And accounting is one of those classes that you can't just get by. If you haven't read, it's going to be hard. So really trying to convince the student that the book is your friend, that the book has all the material, and class is really just a summary of what the book is, and you can't just not read and come to class. So that continues to be my biggest challenge. And when I'm able to convince students that reading is the way to go, you'll see a big difference in their grades. I've had students that their first test in my class they failed. They didn't read. The second test they read, they made B's and A's. And so I've seen the difference. And what I do at the end of each quarter is I have students write testimonies to the next class. And so tomorrow, for example, is the last day of class, and so what I'll do at the beginning is, “Tell the next students coming in what do they need to prepare for.” And so typically they'll say, “She's going to tell you to read. I didn't do it at first, but make sure you read.” So I always do these student testimonies at the end. And at the beginning of class, during my first . . . next quarter . . . so I'll teach again in the fall quarter. I'll start off the first day of class and I give them a copy of these testimonies so they can see, this is what this class is like. Because what I've found is a lot of times students make course decisions based on things like—what is the website that students go to? Which I think is completely inaccurate. And if you want to follow that, be my guest. But this is the correct . . . These are the students that left my class, and this is what they say. And so I give those to the students at the beginning of the class so they can know, this is what this professor is like; this is what this class is like; and this is what you need to do if you want to be successful. So that's what I do.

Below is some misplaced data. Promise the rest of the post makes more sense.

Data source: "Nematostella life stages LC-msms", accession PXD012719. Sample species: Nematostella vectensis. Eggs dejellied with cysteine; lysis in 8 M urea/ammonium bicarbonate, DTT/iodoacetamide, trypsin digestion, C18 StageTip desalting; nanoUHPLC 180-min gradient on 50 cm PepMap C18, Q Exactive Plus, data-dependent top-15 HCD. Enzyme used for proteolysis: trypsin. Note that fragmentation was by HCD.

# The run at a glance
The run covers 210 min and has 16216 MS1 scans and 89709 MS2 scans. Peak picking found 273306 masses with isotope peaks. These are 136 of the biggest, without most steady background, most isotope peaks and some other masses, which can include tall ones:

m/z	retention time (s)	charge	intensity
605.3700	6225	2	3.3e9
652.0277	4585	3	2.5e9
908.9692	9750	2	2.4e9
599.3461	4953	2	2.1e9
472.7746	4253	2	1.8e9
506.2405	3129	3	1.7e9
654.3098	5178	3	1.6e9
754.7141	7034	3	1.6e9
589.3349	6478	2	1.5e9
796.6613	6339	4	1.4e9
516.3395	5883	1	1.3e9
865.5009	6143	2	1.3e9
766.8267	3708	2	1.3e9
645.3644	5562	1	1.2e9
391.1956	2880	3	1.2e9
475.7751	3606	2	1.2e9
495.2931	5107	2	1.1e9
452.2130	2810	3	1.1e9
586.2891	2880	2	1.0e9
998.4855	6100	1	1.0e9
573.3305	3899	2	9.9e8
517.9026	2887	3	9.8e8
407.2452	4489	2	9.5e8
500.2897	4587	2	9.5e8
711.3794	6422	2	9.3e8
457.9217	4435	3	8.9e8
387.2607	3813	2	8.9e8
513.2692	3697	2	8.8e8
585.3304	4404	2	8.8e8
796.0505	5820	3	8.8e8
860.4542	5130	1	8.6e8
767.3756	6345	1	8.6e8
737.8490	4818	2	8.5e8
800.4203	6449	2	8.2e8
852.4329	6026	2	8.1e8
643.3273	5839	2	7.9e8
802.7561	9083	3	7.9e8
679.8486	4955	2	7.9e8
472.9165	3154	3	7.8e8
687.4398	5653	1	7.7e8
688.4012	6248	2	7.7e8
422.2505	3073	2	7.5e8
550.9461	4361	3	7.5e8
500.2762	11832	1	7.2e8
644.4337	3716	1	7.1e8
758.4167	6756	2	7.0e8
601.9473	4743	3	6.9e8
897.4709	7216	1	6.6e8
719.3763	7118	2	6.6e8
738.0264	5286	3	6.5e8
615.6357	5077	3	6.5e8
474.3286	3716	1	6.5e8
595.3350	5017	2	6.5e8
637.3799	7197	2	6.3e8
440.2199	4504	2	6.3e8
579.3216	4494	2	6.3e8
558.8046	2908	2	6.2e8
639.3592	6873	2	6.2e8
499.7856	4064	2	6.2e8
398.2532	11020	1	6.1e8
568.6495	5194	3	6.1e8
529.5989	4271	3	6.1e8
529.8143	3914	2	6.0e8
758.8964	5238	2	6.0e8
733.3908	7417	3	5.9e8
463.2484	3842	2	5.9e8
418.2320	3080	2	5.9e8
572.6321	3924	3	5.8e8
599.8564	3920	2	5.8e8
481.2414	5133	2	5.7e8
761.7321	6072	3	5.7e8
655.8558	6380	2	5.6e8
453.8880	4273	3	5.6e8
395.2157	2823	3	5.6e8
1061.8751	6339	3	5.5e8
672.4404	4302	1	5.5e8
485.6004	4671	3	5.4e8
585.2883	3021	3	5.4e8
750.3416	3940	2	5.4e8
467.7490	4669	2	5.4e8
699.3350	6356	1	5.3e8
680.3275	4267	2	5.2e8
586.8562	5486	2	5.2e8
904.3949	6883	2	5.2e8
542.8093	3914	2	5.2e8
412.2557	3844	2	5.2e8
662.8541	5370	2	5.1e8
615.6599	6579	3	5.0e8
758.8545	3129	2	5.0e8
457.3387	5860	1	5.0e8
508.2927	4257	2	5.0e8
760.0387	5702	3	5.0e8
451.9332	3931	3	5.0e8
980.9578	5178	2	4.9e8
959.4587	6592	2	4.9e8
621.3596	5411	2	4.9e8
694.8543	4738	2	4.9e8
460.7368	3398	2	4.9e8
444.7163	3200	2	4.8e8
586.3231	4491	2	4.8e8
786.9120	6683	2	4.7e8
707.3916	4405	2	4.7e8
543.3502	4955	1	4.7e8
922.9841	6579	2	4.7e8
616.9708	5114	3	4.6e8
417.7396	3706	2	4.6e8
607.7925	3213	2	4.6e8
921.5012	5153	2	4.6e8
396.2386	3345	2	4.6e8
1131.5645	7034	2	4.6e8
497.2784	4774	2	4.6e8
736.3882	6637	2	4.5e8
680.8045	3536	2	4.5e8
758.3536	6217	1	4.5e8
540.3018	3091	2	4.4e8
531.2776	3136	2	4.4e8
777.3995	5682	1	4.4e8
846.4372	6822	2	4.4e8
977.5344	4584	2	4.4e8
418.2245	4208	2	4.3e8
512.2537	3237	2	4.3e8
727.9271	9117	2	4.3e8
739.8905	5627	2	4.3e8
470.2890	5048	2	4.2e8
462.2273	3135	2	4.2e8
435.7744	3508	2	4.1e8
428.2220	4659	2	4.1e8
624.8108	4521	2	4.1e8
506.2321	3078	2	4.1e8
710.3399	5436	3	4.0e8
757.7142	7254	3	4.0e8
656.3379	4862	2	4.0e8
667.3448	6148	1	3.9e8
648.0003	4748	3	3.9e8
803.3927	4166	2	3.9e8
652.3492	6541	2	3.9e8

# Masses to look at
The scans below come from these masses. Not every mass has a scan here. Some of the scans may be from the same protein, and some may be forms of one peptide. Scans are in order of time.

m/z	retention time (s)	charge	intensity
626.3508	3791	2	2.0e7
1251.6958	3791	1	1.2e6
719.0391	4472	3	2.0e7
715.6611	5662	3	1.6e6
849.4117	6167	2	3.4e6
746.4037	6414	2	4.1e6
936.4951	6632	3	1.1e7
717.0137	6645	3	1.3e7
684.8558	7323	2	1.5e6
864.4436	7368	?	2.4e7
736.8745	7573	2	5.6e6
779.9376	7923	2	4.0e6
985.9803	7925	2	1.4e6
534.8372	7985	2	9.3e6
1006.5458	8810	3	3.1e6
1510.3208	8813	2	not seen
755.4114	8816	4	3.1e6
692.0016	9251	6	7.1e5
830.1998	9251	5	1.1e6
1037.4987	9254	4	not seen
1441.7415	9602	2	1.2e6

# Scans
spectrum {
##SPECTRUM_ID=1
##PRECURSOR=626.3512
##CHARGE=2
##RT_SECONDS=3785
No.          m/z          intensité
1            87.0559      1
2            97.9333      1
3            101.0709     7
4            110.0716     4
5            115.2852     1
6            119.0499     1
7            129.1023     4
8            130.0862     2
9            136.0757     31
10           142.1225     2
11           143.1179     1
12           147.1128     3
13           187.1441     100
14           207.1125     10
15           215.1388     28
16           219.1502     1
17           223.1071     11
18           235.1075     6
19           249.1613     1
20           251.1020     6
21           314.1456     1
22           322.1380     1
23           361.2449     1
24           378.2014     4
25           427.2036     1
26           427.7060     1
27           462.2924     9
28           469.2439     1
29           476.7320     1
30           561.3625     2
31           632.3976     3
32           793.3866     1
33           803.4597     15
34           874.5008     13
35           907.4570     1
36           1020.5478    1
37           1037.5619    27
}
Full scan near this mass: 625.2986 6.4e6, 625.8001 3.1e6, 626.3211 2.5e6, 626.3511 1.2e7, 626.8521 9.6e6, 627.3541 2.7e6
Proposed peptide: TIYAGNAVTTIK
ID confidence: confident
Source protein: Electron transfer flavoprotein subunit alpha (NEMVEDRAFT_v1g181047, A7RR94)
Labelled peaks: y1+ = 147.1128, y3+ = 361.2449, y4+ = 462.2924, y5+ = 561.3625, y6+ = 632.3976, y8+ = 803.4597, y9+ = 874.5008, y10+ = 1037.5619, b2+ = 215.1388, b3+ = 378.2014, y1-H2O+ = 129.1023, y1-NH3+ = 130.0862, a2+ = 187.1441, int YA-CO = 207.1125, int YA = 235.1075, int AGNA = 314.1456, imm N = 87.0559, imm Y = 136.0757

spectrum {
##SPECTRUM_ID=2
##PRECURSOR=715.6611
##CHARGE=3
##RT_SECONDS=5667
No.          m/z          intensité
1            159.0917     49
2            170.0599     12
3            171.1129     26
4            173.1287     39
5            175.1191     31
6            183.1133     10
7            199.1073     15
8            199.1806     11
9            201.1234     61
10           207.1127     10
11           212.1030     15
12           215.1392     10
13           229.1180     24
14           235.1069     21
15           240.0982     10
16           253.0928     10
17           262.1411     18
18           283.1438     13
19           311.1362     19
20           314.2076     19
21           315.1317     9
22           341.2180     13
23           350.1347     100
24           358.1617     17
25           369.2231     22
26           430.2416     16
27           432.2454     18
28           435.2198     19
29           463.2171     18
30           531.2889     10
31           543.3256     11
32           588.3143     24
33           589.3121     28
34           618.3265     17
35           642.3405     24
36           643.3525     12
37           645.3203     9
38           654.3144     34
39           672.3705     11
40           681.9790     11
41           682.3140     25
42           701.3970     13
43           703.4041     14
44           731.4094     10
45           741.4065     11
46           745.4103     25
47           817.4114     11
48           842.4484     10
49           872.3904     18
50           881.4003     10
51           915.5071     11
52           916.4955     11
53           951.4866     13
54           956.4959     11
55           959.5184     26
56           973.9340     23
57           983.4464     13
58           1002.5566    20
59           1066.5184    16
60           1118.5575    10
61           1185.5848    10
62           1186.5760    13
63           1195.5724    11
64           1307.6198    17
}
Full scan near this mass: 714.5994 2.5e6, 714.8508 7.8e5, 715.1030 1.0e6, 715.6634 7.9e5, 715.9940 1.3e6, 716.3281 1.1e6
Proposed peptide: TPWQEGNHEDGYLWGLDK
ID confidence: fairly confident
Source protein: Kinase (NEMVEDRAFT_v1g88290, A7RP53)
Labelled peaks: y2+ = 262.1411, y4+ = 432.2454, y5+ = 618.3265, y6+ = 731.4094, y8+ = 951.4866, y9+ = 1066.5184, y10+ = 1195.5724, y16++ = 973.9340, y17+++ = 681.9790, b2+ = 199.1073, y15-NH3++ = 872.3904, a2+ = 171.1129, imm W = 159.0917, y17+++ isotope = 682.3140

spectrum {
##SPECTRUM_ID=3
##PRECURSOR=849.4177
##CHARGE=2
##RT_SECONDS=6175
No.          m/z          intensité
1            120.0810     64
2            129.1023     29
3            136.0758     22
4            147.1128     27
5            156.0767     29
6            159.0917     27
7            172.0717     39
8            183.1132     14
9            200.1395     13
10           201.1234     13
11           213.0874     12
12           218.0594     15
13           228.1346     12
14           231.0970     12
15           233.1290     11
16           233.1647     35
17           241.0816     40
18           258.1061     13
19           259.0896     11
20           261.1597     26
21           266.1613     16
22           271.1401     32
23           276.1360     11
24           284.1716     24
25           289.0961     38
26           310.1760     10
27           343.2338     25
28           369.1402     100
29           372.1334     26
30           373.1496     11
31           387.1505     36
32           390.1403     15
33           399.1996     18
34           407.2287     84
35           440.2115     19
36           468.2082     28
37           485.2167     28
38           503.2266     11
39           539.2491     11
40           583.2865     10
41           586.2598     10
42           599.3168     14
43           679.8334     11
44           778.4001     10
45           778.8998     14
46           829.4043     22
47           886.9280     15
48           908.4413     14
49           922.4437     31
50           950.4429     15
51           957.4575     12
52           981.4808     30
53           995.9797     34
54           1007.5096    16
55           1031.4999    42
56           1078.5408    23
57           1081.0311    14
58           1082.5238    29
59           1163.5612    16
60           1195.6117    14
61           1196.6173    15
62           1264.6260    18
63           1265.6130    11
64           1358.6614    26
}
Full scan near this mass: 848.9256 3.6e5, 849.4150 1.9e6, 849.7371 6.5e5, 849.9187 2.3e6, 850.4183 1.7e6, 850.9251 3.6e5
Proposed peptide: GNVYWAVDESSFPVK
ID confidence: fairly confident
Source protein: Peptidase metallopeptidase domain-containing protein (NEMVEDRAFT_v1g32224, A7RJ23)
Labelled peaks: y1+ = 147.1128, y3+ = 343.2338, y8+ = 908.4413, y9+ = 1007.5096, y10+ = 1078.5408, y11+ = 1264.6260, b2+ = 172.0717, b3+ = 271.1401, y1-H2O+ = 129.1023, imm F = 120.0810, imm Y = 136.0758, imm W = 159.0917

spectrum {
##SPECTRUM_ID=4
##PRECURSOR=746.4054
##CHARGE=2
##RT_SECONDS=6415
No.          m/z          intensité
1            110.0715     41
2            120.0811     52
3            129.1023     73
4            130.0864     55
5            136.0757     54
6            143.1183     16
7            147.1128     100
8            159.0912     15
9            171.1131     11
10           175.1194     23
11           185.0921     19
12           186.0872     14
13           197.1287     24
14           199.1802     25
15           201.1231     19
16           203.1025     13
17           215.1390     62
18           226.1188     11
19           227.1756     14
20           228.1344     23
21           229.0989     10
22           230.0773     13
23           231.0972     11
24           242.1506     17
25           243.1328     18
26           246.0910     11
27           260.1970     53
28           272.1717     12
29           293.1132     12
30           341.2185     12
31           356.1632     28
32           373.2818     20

My Biggest Teaching Challenge: Teaching on an Urban Campus